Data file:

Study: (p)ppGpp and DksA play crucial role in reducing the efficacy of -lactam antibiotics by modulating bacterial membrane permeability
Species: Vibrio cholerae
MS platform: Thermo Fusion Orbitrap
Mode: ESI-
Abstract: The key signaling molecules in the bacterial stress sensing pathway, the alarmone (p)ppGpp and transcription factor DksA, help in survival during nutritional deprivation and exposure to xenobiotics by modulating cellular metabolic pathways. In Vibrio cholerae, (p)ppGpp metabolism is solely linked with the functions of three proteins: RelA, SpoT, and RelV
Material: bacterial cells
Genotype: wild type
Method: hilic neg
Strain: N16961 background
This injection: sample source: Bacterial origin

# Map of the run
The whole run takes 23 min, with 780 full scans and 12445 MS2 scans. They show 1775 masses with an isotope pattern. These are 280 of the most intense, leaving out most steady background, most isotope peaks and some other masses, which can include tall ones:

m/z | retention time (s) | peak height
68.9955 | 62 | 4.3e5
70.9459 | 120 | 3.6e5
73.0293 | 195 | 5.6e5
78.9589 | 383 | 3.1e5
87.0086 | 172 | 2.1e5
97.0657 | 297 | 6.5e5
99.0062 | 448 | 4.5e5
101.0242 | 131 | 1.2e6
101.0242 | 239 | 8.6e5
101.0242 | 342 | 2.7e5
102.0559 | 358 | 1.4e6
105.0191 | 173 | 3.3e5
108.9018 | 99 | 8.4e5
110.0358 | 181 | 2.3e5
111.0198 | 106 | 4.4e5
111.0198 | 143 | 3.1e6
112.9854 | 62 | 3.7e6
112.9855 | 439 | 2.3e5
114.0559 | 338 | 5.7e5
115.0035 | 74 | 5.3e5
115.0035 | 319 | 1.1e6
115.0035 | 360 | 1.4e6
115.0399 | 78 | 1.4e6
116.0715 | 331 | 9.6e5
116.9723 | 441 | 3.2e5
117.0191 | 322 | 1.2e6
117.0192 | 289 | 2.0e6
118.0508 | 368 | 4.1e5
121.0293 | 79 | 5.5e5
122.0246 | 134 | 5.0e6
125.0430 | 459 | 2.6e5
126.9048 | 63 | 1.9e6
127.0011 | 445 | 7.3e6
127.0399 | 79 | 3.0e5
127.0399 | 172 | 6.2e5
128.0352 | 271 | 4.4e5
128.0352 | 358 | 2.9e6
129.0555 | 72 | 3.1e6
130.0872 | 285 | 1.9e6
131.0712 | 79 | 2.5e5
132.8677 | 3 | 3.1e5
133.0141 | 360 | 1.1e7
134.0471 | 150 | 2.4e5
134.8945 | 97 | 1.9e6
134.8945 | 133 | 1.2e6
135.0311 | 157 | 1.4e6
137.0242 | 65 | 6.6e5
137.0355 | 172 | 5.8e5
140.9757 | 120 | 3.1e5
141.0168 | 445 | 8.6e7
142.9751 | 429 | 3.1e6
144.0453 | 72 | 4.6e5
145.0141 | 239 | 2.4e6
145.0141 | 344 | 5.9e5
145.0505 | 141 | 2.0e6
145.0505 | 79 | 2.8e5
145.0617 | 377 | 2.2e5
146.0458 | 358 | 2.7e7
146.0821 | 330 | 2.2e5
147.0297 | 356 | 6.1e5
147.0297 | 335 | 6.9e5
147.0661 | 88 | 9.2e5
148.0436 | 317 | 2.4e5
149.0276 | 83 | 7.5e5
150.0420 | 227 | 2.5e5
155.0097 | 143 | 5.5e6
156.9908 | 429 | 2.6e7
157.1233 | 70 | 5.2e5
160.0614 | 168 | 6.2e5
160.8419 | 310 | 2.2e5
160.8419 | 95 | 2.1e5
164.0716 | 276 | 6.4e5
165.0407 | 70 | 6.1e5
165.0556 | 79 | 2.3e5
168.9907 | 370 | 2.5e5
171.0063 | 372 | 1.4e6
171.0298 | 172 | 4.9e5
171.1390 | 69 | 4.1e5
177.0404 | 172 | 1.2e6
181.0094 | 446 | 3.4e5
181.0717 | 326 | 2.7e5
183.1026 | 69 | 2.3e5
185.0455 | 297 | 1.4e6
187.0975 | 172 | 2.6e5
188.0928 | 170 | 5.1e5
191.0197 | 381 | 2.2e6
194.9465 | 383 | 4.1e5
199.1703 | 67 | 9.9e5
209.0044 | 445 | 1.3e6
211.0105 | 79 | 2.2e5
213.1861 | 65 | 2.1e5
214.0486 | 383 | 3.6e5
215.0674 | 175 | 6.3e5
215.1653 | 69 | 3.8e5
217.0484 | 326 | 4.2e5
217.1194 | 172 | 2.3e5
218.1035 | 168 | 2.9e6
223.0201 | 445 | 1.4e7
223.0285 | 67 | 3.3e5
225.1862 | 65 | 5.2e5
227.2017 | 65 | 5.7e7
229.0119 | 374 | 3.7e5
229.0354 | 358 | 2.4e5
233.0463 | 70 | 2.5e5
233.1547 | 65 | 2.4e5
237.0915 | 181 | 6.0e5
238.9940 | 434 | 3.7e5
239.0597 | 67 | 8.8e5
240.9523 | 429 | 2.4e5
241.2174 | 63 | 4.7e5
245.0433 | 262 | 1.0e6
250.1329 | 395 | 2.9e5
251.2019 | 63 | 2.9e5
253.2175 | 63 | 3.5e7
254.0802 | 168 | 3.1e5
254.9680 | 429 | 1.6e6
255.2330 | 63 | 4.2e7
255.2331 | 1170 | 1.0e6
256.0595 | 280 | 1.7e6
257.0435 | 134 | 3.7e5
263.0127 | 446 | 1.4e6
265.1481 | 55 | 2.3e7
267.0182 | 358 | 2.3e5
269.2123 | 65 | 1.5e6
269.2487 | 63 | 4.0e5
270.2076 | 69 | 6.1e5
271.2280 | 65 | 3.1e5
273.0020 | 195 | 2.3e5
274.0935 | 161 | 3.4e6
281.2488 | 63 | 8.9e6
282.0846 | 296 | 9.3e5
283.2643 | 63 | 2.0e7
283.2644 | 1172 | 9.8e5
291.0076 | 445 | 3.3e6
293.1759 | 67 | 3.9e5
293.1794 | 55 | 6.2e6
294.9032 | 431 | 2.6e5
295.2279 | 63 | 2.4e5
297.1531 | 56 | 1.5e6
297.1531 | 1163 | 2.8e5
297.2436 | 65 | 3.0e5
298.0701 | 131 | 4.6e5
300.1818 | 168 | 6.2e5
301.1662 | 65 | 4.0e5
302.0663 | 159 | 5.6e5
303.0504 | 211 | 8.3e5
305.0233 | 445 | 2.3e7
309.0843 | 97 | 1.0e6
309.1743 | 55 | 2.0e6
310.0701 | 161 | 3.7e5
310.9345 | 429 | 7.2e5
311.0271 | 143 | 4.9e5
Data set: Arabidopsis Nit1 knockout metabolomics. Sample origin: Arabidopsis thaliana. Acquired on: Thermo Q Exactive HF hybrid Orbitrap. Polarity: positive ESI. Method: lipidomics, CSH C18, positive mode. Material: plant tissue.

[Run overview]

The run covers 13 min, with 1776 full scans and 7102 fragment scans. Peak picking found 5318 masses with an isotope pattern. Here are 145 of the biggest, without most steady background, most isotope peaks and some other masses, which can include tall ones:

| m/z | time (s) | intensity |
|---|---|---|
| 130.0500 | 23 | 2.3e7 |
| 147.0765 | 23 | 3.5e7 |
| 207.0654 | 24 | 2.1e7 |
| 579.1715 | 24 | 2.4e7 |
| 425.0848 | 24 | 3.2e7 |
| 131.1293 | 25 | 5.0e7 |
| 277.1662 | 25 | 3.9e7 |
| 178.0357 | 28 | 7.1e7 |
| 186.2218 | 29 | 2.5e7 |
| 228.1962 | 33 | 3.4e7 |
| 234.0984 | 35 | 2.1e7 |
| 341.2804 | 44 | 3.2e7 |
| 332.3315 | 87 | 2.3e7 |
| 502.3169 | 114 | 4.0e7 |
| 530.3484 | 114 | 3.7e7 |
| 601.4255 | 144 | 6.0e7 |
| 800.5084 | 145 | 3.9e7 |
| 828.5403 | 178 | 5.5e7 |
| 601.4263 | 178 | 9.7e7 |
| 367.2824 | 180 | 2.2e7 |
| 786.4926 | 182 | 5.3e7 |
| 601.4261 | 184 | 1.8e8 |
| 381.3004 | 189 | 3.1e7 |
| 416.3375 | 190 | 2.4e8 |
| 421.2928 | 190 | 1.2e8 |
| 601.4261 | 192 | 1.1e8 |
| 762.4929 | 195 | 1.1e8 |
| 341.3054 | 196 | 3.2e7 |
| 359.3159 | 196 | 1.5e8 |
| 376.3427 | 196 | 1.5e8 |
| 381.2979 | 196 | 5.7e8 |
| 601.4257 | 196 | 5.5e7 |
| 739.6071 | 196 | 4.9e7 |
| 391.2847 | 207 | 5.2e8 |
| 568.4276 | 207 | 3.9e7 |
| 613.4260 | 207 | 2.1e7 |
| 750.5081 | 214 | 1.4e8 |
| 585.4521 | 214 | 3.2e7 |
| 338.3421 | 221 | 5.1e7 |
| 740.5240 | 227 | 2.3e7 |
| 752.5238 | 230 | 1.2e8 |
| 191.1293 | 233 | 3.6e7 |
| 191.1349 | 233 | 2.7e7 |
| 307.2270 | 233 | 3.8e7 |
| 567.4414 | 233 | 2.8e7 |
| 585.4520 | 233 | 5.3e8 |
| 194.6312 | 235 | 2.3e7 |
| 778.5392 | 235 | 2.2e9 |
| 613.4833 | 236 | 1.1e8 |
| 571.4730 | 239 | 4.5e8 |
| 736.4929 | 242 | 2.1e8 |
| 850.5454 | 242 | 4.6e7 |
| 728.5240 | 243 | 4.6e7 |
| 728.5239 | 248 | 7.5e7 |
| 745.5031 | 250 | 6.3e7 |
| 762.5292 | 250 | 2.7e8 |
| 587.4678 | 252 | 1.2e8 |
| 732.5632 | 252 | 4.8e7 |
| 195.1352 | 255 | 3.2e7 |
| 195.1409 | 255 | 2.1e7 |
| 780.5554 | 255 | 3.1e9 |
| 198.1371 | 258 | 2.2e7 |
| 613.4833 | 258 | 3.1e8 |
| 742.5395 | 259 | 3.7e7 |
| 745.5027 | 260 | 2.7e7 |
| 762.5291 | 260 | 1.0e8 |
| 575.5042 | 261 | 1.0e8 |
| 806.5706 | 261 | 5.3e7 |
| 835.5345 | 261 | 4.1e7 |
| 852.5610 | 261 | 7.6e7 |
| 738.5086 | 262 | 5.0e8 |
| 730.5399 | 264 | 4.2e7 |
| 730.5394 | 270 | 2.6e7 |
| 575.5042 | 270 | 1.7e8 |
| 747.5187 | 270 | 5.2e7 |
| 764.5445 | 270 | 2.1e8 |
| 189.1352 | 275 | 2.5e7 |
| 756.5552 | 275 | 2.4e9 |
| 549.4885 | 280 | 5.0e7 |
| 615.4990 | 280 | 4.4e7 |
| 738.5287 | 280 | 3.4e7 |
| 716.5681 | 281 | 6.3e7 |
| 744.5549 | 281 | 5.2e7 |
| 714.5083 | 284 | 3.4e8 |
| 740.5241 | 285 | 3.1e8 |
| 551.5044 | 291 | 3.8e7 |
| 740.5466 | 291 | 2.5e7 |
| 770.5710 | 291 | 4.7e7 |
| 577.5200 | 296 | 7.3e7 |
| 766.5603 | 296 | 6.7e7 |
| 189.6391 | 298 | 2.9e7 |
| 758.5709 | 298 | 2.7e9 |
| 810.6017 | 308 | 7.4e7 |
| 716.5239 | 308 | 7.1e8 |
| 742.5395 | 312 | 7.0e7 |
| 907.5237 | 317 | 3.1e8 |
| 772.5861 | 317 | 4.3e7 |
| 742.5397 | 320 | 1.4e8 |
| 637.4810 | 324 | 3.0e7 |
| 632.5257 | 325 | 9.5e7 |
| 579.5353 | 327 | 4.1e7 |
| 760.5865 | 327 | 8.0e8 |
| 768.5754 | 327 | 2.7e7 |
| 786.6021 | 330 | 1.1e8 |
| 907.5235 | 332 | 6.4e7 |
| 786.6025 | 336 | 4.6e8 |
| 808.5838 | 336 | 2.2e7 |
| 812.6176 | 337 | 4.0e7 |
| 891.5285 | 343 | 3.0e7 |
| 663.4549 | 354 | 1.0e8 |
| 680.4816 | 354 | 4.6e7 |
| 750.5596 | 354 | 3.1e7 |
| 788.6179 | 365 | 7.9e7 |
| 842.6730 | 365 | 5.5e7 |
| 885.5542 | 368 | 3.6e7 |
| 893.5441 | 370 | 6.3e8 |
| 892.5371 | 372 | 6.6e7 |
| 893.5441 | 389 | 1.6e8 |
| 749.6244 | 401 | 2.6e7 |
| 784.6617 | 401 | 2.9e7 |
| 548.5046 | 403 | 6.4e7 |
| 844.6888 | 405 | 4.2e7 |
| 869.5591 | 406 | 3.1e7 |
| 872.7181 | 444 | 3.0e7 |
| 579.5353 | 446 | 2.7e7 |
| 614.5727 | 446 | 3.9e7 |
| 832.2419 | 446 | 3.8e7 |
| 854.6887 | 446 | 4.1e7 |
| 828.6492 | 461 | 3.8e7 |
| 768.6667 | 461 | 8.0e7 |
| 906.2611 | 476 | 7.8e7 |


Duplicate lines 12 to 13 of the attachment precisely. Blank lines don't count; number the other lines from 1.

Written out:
The whole run takes 23 min, with 780 full scans and 12445 MS2 scans. They show 1775 masses with an isotope pattern. These are 280 of the most intense, leaving out most steady background, most isotope peaks and some other masses, which can include tall ones:

m/z | retention time (s) | peak height